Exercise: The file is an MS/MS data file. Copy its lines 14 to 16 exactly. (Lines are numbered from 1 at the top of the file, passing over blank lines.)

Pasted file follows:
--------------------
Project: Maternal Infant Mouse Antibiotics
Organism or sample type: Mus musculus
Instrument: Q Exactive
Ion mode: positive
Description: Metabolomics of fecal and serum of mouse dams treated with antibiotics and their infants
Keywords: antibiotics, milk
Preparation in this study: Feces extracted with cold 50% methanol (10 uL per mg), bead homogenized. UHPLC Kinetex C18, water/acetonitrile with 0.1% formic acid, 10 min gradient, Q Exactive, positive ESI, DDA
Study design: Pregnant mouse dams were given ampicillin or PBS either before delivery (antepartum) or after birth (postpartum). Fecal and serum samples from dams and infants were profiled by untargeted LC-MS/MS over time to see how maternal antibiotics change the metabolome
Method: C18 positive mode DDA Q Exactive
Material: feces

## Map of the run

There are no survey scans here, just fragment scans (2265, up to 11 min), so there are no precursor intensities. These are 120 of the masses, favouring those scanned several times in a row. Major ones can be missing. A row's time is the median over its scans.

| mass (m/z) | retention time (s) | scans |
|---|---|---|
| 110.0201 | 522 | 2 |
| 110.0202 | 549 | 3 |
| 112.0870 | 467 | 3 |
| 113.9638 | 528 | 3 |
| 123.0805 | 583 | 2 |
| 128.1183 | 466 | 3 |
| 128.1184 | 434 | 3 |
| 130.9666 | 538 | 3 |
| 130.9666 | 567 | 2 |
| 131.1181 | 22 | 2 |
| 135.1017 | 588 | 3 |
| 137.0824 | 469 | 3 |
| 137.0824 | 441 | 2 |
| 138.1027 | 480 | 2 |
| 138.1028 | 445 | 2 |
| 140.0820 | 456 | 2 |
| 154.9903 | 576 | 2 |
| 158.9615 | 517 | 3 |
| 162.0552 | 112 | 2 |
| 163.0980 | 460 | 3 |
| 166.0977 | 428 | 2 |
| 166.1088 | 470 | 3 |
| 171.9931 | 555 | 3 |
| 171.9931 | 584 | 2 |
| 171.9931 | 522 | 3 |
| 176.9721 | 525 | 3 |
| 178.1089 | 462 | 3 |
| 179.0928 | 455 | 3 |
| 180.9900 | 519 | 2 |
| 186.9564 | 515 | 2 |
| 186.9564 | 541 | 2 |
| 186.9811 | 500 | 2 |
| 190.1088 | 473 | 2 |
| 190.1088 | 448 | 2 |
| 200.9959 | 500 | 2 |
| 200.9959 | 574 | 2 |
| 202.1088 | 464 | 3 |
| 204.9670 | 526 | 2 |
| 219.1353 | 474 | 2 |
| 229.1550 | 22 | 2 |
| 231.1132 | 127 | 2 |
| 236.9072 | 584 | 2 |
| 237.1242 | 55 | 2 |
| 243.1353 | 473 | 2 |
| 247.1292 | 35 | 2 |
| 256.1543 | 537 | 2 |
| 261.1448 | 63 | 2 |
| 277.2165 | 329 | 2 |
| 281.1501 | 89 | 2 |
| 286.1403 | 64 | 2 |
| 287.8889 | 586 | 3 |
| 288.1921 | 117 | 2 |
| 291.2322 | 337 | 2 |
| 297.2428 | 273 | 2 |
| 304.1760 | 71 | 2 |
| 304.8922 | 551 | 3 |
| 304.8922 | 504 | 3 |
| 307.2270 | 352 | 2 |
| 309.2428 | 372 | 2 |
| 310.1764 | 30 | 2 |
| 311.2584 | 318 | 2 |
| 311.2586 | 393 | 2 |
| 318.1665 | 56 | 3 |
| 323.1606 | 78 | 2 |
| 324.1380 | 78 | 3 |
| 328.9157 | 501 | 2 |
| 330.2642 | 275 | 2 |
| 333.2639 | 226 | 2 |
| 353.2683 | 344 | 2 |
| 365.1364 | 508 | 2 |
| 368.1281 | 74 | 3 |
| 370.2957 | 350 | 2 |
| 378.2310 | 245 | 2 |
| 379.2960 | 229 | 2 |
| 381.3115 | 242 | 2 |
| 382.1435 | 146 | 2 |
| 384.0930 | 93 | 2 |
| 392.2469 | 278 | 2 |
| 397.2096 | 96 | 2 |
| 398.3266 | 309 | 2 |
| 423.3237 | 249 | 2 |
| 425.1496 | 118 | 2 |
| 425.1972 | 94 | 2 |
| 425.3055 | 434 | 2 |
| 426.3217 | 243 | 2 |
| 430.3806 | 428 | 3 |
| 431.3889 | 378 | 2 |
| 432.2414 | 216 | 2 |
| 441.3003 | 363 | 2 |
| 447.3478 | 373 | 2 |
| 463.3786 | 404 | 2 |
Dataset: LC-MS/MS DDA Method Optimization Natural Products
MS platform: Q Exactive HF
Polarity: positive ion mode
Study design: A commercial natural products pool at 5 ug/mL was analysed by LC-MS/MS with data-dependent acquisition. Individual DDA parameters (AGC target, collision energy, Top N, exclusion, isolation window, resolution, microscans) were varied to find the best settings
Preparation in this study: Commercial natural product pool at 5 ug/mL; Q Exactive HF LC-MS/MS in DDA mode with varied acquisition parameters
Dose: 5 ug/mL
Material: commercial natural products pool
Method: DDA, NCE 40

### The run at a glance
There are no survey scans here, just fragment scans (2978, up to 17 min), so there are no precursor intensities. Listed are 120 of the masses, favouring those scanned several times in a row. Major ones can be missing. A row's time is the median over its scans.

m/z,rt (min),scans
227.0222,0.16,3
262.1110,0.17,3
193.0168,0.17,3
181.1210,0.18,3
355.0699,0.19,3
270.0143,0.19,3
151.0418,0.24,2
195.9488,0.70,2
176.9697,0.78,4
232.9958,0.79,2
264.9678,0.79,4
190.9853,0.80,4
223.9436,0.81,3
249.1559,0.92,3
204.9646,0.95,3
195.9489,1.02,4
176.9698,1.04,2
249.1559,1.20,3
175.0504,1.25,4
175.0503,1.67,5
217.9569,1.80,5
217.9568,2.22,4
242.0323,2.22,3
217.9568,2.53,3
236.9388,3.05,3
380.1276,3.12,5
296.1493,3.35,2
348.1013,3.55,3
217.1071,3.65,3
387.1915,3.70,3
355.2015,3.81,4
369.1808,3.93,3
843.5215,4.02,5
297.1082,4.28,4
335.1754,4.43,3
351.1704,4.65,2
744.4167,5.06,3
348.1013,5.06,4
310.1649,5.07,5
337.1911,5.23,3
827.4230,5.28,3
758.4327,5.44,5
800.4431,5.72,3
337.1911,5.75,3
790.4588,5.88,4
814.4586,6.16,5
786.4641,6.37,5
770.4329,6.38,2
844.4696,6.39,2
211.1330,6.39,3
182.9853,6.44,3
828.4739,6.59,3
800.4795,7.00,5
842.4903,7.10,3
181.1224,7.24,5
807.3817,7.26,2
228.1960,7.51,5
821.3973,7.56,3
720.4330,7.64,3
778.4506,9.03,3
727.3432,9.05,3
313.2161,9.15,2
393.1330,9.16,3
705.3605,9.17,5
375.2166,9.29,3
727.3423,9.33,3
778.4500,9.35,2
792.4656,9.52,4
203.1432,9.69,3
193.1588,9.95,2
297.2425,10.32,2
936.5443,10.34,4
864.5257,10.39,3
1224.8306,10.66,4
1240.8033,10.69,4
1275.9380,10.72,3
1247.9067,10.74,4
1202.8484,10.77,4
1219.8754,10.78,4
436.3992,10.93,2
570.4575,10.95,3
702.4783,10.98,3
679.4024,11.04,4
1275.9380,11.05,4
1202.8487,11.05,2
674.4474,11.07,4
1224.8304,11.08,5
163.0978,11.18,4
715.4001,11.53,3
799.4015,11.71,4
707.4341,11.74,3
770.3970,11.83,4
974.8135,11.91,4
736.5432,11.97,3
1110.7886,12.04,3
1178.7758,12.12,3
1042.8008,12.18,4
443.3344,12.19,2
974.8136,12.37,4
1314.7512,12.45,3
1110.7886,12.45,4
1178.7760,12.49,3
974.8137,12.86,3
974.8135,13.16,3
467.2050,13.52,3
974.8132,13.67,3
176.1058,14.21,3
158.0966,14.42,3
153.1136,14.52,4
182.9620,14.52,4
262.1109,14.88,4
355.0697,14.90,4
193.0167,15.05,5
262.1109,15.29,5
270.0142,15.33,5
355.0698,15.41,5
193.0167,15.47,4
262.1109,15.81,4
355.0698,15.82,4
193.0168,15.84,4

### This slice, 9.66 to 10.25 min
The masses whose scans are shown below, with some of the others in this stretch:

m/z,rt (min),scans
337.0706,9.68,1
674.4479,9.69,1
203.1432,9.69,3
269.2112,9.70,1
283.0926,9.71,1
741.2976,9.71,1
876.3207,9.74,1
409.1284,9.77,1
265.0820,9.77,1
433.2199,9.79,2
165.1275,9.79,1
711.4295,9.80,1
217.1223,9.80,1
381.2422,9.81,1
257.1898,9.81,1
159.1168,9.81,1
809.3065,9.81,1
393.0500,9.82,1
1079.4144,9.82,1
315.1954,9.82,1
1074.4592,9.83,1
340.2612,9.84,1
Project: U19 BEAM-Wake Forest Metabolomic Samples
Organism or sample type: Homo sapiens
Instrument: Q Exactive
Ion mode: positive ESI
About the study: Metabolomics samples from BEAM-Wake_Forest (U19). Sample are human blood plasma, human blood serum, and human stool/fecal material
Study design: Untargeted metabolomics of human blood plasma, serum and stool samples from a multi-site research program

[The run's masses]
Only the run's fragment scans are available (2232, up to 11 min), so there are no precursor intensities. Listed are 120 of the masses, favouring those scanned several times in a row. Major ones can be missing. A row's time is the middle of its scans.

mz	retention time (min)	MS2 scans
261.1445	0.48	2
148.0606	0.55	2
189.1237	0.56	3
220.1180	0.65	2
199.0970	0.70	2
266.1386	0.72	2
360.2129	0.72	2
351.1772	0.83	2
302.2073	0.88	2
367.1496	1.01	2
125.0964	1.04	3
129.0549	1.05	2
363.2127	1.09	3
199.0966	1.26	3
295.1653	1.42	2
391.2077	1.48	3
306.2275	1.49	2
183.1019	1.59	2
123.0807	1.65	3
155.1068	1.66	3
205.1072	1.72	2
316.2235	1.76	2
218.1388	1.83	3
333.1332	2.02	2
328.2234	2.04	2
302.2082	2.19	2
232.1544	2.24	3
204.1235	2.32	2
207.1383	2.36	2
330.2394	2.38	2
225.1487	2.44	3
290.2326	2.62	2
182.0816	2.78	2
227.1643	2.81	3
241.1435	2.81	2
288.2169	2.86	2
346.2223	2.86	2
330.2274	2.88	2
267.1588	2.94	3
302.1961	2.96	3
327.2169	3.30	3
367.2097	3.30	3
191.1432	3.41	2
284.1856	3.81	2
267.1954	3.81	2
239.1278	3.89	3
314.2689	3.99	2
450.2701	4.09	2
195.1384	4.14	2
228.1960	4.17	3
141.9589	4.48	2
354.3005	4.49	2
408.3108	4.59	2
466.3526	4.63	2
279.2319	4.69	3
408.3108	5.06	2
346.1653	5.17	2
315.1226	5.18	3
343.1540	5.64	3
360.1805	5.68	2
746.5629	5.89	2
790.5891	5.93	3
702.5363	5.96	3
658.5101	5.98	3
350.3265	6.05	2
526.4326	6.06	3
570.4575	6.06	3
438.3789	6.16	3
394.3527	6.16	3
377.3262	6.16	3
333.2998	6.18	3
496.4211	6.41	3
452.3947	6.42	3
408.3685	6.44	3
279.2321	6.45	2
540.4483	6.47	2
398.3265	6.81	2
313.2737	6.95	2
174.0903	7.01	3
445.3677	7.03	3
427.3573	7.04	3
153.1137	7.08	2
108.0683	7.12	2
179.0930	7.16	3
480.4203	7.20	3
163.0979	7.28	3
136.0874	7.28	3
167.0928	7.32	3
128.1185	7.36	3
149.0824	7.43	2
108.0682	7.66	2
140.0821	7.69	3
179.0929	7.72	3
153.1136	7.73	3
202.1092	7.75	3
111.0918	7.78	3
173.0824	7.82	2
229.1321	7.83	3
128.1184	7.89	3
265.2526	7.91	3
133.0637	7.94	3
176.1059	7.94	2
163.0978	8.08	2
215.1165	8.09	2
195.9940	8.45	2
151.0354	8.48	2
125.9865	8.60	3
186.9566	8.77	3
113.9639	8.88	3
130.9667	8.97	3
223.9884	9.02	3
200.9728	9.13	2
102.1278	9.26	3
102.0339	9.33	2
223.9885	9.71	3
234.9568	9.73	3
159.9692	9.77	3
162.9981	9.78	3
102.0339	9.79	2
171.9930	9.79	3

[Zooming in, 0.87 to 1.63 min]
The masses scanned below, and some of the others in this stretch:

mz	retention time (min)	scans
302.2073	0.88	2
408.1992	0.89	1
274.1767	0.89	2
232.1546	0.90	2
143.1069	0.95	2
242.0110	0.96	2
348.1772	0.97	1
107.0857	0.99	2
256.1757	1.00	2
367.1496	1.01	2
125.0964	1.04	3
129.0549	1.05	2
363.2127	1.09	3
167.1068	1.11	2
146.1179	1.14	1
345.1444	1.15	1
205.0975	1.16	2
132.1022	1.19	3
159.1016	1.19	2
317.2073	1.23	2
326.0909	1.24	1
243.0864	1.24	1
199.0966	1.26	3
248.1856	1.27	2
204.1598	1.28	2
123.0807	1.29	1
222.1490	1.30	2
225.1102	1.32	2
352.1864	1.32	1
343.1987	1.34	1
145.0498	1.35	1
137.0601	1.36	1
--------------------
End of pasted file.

|---|---|---|
| 110.0201 | 522 | 2 |
| 110.0202 | 549 | 3 |